Israeli Prime Minister Benjamin Netanyahu said his country’s foes have “very good reasons” not to test its strength, as a member of his cabinet said the U.S. delay in striking Syria bodes ill for action against Iran.
President Barack Obama announced yesterday in Washington he will first seek congressional approval before ordering a military strike in response to the Syrian government’s alleged use of chemical weapons against a rebel-held area outside Damascus on Aug. 21. His decision pushed back any action -- and possible retaliation by Syria or its allies against Israel -- by at least a week.
“The citizens of Israel know well we are prepared for any possible scenario,” Netanyahu said at the cabinet’s weekly meeting in Jerusalem today, according to an e-mailed statement from his office. “Israeli citizens also need to know that our enemies have very good reasons not to test our strength and might -- and they know why.”
Israel, sitting on Syria’s southern border and a longtime foe, would be a potential target for retribution if the U.S. does attack Syria.
Israeli Minister of Housing and Construction Uri Ariel criticized the U.S. delay, saying that failing to act now against Syria will also undermine confidence in Obama’s declared resolve to keep Iran from developing a nuclear weapon.
‘Bottles of Champagne’
“In Tehran they are opening bottles of champagne, and surely shifting into high gear toward nuclear weaponization,” Ariel said in a post on his Facebook page. “Anyone who now believes this president will strike Iran only on evidence that the Iranians have crossed a nuclear red line, is probably hallucinating,” Ariel said. His post defied Netanyahu’s order to ministers to stop commenting on U.S. policy toward Syria.
Israel’s Army Radio and parliament’s Knesset TV Channel quoted unidentified officials in Jerusalem today echoing Ariel’s criticism, saying Obama’s move made it more probable Israel would eventually have to act alone against Iran’s nuclear program.
“Until there is a significant U.S. response that will deter further Syrian use of chemical weapons, Israel will see this as a reflection of American impotence,” Gerald Steinberg, a political scientist at Bar-Ilan University outside Tel Aviv, said by phone.
Results of an Aug. 27-28 survey published today show 54 percent of Jewish Israelis think America’s status as a key player in the Middle East would be strengthened by an attack on Syria, while 21 percent said it would not be affected. Fourteen percent said it would be diminished.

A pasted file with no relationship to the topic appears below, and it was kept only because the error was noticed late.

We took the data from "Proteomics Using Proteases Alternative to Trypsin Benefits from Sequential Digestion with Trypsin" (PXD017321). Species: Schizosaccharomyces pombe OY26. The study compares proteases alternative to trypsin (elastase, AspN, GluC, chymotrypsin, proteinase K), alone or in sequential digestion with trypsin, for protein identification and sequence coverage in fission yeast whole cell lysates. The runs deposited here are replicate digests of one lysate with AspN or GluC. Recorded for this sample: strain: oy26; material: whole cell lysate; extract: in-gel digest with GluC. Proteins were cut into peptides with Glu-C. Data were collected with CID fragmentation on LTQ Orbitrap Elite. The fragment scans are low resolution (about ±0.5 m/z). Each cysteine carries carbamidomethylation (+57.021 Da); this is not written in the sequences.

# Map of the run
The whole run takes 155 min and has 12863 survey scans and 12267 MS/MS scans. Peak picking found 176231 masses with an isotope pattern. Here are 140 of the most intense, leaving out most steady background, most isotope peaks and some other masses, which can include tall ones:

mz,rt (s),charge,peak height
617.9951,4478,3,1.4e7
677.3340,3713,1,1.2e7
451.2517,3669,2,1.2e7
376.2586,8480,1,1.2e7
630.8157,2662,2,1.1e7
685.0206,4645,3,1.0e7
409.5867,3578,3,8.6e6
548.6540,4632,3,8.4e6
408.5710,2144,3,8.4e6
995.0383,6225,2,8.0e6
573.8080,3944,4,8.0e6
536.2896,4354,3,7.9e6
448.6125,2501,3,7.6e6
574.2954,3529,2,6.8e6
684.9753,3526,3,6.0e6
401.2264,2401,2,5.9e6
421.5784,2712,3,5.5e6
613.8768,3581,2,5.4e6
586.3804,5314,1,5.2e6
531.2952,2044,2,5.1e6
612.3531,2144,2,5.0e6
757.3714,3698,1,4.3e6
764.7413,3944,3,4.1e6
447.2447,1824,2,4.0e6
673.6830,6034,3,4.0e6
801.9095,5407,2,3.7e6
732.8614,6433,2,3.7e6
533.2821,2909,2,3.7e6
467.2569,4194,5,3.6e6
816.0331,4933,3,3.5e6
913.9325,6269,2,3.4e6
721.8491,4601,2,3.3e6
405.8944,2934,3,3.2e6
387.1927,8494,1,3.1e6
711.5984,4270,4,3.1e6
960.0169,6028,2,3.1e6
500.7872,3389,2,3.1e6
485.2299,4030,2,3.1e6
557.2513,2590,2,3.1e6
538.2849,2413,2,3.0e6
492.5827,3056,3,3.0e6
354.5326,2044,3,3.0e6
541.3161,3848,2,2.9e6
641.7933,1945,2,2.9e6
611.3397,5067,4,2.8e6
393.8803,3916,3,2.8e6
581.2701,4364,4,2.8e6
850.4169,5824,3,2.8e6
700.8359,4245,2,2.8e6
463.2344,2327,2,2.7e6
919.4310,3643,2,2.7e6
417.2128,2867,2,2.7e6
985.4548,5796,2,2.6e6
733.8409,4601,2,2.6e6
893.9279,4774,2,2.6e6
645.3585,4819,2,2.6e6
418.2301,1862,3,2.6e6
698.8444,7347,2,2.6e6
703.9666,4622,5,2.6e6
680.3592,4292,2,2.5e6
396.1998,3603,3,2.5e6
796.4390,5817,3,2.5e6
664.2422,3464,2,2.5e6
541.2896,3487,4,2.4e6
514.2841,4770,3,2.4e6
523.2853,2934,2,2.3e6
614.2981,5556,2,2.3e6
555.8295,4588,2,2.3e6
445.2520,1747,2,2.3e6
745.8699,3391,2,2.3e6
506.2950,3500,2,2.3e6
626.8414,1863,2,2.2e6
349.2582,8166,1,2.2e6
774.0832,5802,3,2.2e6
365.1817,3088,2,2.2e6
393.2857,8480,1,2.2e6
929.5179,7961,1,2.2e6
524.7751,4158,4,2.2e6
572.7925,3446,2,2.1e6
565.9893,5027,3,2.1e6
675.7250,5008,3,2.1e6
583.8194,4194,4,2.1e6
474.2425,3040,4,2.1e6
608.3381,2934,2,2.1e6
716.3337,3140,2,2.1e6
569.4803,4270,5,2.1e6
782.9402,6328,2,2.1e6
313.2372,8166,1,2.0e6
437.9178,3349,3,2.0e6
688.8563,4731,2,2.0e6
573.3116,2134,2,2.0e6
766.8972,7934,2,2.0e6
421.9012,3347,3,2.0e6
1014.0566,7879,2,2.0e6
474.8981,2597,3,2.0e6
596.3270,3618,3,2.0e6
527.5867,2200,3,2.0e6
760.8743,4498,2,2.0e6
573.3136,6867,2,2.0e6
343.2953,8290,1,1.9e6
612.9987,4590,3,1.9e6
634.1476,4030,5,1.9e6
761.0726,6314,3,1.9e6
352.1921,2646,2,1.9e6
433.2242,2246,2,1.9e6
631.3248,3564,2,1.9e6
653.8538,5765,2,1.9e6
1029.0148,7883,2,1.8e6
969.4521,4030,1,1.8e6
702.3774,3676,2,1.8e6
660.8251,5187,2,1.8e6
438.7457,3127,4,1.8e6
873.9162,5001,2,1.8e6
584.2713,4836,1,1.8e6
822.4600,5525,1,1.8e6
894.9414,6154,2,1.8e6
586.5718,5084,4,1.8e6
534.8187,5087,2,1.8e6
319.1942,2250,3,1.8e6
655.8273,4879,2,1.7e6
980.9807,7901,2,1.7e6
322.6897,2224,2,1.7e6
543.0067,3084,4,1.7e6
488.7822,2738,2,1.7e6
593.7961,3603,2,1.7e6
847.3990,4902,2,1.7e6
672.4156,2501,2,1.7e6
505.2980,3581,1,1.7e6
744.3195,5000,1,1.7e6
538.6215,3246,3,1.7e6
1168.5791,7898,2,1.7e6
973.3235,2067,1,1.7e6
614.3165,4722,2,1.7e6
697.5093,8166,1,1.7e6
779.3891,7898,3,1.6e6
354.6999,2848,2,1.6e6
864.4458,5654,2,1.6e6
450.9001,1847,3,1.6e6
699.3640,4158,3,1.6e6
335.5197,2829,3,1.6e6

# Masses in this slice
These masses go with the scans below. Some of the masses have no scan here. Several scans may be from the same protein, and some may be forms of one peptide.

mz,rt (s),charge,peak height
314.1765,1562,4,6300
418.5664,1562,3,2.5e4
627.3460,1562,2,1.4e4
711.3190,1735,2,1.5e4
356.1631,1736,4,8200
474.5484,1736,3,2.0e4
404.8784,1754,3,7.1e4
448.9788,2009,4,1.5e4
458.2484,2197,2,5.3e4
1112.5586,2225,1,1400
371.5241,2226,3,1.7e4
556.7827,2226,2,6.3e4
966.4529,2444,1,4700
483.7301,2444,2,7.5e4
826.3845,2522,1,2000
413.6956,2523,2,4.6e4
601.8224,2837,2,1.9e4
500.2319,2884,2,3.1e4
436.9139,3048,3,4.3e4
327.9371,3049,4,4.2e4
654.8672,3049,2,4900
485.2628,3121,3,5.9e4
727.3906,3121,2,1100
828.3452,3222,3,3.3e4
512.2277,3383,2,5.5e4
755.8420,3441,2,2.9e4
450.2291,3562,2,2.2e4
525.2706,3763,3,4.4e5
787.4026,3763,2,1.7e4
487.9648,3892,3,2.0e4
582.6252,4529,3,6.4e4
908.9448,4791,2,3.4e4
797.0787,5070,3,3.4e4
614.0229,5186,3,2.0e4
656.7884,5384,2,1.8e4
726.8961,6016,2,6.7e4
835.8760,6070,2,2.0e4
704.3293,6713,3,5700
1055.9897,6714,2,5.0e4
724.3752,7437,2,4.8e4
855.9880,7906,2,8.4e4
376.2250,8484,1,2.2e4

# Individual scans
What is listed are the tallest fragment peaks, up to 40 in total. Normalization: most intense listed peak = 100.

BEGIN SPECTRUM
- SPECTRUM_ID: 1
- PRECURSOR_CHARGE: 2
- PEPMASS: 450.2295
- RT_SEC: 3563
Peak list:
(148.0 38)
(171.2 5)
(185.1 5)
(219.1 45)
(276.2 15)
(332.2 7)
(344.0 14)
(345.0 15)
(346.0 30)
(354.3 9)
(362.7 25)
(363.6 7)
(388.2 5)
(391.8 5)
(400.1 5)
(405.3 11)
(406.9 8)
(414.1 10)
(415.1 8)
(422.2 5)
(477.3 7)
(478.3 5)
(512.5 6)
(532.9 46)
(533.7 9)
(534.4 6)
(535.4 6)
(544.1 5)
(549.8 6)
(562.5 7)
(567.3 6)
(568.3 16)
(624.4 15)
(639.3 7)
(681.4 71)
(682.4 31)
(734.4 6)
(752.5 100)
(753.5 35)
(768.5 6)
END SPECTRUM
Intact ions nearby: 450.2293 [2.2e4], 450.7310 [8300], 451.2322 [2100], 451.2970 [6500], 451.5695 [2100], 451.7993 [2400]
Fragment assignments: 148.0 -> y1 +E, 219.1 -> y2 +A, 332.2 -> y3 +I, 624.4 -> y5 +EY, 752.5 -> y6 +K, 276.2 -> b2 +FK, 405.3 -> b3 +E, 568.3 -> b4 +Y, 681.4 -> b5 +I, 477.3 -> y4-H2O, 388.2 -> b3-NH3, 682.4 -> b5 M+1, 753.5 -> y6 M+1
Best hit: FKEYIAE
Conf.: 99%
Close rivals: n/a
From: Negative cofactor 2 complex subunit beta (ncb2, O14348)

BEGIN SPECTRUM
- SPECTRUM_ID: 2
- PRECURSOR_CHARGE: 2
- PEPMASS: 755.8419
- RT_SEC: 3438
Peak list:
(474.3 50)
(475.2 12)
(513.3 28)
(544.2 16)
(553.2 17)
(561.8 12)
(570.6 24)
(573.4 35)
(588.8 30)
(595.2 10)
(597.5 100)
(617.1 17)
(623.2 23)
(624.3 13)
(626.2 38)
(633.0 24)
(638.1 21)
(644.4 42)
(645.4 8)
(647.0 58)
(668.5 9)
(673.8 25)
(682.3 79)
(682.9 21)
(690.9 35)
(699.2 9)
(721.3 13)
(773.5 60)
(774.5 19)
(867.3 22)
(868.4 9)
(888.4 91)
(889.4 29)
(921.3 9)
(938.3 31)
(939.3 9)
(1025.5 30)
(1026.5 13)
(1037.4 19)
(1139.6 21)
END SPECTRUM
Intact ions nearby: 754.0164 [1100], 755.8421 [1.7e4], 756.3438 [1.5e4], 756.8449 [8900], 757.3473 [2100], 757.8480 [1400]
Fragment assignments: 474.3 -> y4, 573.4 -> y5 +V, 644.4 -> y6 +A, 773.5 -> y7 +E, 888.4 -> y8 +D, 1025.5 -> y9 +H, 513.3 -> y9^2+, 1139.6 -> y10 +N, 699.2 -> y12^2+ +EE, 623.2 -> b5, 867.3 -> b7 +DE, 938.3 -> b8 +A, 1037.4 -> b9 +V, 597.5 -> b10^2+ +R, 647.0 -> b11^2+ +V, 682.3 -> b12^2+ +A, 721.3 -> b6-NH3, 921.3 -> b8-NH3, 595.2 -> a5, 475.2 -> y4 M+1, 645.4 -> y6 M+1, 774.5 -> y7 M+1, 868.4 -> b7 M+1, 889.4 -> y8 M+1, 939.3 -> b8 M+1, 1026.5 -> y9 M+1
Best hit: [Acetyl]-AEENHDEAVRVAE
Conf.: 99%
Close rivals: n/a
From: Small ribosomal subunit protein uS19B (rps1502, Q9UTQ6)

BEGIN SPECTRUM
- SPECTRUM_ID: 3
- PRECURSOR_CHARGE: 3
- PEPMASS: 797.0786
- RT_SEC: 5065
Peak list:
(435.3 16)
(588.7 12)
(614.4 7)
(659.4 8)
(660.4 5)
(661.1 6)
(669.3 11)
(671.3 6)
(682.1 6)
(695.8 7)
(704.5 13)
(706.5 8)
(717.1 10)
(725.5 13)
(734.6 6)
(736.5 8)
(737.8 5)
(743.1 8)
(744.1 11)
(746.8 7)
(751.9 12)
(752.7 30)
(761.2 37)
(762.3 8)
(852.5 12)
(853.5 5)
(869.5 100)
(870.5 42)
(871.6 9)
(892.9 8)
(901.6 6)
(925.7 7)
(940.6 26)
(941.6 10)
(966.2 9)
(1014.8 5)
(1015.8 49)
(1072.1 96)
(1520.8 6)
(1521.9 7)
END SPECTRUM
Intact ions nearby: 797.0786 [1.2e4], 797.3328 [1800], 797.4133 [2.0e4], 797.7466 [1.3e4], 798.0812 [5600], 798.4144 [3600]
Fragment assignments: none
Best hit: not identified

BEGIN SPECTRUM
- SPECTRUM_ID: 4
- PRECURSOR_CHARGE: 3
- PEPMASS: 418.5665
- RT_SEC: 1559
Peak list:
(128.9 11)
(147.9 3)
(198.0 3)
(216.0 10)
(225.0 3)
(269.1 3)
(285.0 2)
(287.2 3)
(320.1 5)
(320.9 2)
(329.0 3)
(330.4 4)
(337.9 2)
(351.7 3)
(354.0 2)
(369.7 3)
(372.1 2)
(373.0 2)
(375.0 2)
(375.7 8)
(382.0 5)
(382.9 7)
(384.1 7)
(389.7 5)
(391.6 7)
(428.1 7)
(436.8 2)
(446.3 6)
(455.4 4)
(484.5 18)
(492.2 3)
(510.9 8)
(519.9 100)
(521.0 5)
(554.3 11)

Among Arab Israelis, 34 percent said an attack would hurt America’s standing in the region, and 26 percent said it would be strengthened. The survey of 601 Israelis was carried out by the Israel Democracy Institute and Tel Aviv University, and had a margin of error of 4.5 percentage points.
While Israel and the U.S. both dispute Iran’s assertions that its nuclear program is designed solely to produce energy and medical isotopes, they have disagreed over how to deal with it. Obama has pressed Netanyahu to hold off on a military strike, declaring repeatedly that the U.S. would use force, if necessary, to keep Iran from becoming a nuclear power.
At the United Nations last September, Netanyahu predicted that by the summer of 2013, Iran would have “moved on to the final stage” of building a bomb.
Israelis, meanwhile, continued to flock to distribution centers today to pick up government-issued gas masks, with lines forming before dawn, Channel 2 television reported. The military bolstered defenses in the north last week, calling up reservists in the air force and home front command, and deploying missile defense systems.
Israel’s benchmark government bonds rose today, pushing the yield down to a one-week low. The yield on the benchmark 4.25 percent notes due March 2023 declined four basis points, or 0.04 percentage point, to 3.97 percent at 3:11 p.m. in Tel Aviv. The yield jumped 26 basis points last month, the biggest increase since the notes started trading in August 2012.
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